Oregon's 5K point scorers were festive in the mixed zone. "My plan was to just sit and just wait and look around until we could make a move toward the end," explained Cheserek who, with two full years of eligibility remaining, already has captured 8 individual NCAA crowns. "We were just looking around to see where the teammates were and we were pushing ourselves to get the points for the team." Runner-up Jenkins was pleased with his final track appearance in an Oregon singlet. "It was of a back and forth race, at least for me. I did a good job getting to the front and kind of sticking there," offered the Oregon senior. "That last lap I was just kind of winding up, winding up. And I just kind of ran out of steam. And he [Cheserek] just stayed strong. I am very happy with how it went down." Big points for Cheserek and Jenkins were expected. But the 5 points from Geoghegan's gutty 4th place finish were a bonus. "I was just trying to replicate indoor in that 3K," stated the happy senior in alluding to the Duck's 1-2-3 finish at the NCAA indoor 3000m final earlier this spring. "I wanted to beat everyone who wasn't wearing an Oregon uniform. I wanted to cross the line with these guys."

Jenkins took a moment to reflect on distance brotherhood at Oregon and what it means. "The training is really everything. So when we go into the races, it almost feels just like another day - especially since we're at home. Coming into the last lap when it gets tough and see your teammates around you, it gives you a sense of relaxation. It just kind of feels normal. I've taken it a little bit for granted for the last couple of years. But looking back on it now, you realize how special it is and how hard it is to duplicate it."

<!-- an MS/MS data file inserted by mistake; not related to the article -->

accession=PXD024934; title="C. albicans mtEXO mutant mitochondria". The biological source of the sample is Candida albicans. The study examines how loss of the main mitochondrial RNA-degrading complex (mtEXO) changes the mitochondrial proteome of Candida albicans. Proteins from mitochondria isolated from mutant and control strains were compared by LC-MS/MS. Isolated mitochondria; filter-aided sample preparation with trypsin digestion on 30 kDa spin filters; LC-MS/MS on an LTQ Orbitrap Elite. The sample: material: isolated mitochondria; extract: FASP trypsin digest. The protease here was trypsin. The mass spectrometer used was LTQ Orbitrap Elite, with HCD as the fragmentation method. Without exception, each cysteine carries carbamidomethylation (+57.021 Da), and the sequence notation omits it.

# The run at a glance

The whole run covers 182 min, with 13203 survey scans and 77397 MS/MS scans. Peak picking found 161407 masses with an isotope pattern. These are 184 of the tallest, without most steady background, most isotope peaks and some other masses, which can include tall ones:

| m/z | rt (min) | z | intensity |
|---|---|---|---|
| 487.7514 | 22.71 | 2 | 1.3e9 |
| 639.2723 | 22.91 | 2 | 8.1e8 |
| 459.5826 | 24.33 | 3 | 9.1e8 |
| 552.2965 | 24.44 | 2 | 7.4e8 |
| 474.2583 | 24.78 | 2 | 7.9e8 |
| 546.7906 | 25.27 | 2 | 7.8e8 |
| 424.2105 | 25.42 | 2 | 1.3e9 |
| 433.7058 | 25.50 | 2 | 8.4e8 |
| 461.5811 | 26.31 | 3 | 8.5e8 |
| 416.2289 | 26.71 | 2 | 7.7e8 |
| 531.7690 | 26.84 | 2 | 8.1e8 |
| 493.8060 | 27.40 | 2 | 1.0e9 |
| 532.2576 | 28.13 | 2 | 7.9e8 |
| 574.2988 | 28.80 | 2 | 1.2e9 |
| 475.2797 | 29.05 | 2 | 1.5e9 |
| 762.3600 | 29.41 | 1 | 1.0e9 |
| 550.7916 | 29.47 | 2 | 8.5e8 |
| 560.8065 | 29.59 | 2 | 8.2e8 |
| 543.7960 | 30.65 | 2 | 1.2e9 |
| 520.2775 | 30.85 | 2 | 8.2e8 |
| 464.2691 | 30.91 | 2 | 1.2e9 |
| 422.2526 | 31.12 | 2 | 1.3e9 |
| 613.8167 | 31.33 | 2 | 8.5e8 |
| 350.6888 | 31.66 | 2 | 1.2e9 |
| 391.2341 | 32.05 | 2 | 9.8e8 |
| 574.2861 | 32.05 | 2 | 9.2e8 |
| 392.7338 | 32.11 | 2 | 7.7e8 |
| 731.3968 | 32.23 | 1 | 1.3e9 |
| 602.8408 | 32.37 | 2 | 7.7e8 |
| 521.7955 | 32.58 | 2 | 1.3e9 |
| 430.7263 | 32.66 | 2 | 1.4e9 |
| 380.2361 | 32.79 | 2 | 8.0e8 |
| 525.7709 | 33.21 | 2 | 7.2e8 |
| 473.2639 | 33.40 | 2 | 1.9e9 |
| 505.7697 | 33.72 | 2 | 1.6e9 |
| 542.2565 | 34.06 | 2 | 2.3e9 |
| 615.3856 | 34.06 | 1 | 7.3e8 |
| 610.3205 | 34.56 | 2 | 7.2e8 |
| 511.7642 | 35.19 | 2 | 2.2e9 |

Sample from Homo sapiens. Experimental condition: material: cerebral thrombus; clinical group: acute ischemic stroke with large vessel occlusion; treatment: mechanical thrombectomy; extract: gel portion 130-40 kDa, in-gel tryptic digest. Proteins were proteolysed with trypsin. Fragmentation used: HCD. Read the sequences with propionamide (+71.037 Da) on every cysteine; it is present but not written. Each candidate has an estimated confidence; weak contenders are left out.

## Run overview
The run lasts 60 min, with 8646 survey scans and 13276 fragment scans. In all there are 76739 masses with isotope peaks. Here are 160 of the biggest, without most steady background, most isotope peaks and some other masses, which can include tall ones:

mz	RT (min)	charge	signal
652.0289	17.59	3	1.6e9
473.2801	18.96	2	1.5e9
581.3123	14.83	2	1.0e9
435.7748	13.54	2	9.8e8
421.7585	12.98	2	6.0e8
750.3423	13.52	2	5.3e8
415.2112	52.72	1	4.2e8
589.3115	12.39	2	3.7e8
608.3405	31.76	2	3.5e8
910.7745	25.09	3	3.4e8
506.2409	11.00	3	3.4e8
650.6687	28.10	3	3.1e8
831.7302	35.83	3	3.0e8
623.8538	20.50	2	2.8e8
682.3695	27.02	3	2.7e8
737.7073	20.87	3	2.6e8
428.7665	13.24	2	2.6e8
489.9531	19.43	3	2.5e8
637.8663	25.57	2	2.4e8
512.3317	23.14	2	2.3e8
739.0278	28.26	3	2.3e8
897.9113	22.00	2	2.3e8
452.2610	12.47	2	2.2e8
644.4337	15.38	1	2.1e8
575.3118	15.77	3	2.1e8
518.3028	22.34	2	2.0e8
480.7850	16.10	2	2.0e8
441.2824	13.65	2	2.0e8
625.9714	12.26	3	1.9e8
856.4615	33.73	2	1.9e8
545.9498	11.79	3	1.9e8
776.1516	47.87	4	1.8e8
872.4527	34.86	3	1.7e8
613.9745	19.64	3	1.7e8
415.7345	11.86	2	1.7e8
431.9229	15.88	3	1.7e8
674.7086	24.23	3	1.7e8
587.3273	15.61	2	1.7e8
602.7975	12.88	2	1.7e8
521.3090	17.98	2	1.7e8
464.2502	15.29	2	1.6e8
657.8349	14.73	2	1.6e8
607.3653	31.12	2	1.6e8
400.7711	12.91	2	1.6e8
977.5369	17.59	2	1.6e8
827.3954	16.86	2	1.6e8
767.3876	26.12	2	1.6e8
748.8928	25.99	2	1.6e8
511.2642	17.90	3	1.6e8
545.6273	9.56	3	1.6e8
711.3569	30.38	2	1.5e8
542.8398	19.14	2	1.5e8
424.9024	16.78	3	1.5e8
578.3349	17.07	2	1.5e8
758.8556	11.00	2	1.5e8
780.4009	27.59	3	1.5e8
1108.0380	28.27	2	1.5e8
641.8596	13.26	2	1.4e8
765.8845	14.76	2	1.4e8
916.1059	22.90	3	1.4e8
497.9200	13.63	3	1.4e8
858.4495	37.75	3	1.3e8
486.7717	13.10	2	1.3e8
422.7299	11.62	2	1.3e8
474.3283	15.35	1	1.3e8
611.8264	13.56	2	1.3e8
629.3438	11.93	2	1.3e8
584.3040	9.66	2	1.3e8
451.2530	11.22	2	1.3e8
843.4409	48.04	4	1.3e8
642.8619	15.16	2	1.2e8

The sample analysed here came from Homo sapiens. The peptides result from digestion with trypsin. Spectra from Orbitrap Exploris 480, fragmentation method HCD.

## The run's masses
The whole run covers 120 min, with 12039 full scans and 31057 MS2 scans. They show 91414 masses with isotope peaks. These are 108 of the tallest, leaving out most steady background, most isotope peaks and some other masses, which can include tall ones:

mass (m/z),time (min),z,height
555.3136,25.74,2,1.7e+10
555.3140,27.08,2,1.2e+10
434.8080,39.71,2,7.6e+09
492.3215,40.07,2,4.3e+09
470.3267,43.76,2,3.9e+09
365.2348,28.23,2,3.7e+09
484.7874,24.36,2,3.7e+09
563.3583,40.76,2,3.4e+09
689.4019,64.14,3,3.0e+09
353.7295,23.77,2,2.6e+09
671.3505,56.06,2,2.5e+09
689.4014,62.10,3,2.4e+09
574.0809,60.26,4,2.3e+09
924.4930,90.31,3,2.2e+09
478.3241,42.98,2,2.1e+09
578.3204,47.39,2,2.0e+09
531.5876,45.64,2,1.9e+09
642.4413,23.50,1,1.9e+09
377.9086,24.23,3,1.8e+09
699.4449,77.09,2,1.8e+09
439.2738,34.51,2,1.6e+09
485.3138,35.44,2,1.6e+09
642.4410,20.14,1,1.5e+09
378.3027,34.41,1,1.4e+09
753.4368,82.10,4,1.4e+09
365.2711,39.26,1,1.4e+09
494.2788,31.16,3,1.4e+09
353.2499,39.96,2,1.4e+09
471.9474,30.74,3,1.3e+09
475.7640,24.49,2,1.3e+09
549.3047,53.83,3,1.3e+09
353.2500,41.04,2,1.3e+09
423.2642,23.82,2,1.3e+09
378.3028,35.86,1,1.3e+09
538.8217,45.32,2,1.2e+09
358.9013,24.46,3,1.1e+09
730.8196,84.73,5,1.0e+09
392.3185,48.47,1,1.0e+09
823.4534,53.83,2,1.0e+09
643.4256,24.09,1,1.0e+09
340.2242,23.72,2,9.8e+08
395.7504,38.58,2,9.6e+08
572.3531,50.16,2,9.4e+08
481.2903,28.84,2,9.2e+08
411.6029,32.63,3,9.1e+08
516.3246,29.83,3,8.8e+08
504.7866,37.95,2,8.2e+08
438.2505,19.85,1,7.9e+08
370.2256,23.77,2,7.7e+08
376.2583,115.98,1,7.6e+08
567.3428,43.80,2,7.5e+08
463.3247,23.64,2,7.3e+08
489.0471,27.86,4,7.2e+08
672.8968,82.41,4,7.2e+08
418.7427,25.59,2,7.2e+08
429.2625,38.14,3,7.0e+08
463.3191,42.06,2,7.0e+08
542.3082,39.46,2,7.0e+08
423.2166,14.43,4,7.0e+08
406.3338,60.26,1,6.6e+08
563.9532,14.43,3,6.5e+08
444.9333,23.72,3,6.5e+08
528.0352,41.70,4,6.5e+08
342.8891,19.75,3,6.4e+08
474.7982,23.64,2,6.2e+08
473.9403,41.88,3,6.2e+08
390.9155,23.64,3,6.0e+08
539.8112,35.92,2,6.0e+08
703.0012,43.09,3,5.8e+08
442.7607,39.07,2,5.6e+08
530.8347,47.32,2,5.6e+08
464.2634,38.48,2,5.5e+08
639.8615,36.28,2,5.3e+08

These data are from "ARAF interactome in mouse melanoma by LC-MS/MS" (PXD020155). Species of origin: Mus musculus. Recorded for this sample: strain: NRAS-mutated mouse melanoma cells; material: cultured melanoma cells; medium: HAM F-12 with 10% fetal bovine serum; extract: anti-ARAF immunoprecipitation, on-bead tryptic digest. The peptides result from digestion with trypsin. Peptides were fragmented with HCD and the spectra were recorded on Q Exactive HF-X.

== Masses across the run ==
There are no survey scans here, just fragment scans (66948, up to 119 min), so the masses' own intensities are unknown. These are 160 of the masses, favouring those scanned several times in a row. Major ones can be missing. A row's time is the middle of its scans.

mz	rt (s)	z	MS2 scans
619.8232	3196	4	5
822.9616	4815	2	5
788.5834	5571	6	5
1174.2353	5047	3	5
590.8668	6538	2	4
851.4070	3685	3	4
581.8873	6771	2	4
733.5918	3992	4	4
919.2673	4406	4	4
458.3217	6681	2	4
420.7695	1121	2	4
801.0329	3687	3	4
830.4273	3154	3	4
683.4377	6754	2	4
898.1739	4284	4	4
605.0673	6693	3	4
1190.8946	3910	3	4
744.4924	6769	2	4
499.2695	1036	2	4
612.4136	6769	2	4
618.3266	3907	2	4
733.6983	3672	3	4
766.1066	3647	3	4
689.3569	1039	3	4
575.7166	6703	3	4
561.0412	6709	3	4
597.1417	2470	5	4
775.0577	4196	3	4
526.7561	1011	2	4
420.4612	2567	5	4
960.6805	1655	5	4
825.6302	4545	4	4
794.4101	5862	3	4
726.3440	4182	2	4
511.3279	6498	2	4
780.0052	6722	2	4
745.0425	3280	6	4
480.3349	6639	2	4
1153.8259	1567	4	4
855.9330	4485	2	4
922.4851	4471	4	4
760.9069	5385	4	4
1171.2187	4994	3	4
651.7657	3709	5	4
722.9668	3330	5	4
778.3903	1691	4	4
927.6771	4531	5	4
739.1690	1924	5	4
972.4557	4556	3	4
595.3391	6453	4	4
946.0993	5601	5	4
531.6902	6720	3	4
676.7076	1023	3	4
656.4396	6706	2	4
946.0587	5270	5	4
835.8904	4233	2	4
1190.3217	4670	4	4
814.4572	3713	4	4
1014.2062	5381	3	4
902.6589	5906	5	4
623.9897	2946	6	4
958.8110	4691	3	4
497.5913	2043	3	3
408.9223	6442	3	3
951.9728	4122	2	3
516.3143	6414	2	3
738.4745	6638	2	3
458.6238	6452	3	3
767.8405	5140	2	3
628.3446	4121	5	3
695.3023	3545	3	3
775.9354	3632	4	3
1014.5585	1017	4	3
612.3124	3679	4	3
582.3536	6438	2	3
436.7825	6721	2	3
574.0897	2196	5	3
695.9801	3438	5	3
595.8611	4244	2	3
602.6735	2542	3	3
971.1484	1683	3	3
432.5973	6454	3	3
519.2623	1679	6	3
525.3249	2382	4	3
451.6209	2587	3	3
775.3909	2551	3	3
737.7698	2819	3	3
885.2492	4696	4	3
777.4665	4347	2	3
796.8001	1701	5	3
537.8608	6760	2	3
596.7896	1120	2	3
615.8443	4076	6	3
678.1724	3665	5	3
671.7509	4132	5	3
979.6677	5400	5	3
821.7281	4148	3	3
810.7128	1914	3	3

Robert Johnson, Oregon's head coach, expressed both elation and awe in describing the sensational, broad-based performance of his men's team. "Great day for the Ducks. Great day to be a Duck. Unbelievable performance," offered Johnson with a staccato delivery. "We thought heading into the day that if we could get to 70+ that would be enough to make sure we were happy in the end," said Johnson in reflection on the final Oregon point total of 85. "We just got on a roll there. Jonathan in the hurdles, Marcus in the 4 [400m] and those guys in the 5K - can't ask for more than that."

The head coach took time to give credit to several of his athletes who delivered unexpected points. "Marcus [Chambers] and Jonathan [Cabral] both had huge points. Will {Geoghegan] getting 4th in the 5K. Those guys are super, super studs for us and for them to be part of what we are doing here and being special is important to us."

Johnson was impressed and humbled by what his men's team showed him today - even against the backdrop of the incredible heritage of Oregon track and field. "When you start to compare with what we've done in the past, it's [this men's team title] pretty special. This is a pretty special place as far as history, tradition, and legacy go."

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Dunaway AwardAt the 2019 annual meeting of the Track and Field Writers of America, Dave was presented with the James Dunaway Memorial Award “for track & field journalism excellence.”

Dave Hunter

Dave HunterDave Hunter is a track & field journalist, announcer, and broadcaster.  Dave reports on the premier track & field gatherings around the globe, frequently serves as an arena or stadium announcer for championship events, and has undertaken foreign and domestic broadcast assignments in the sport.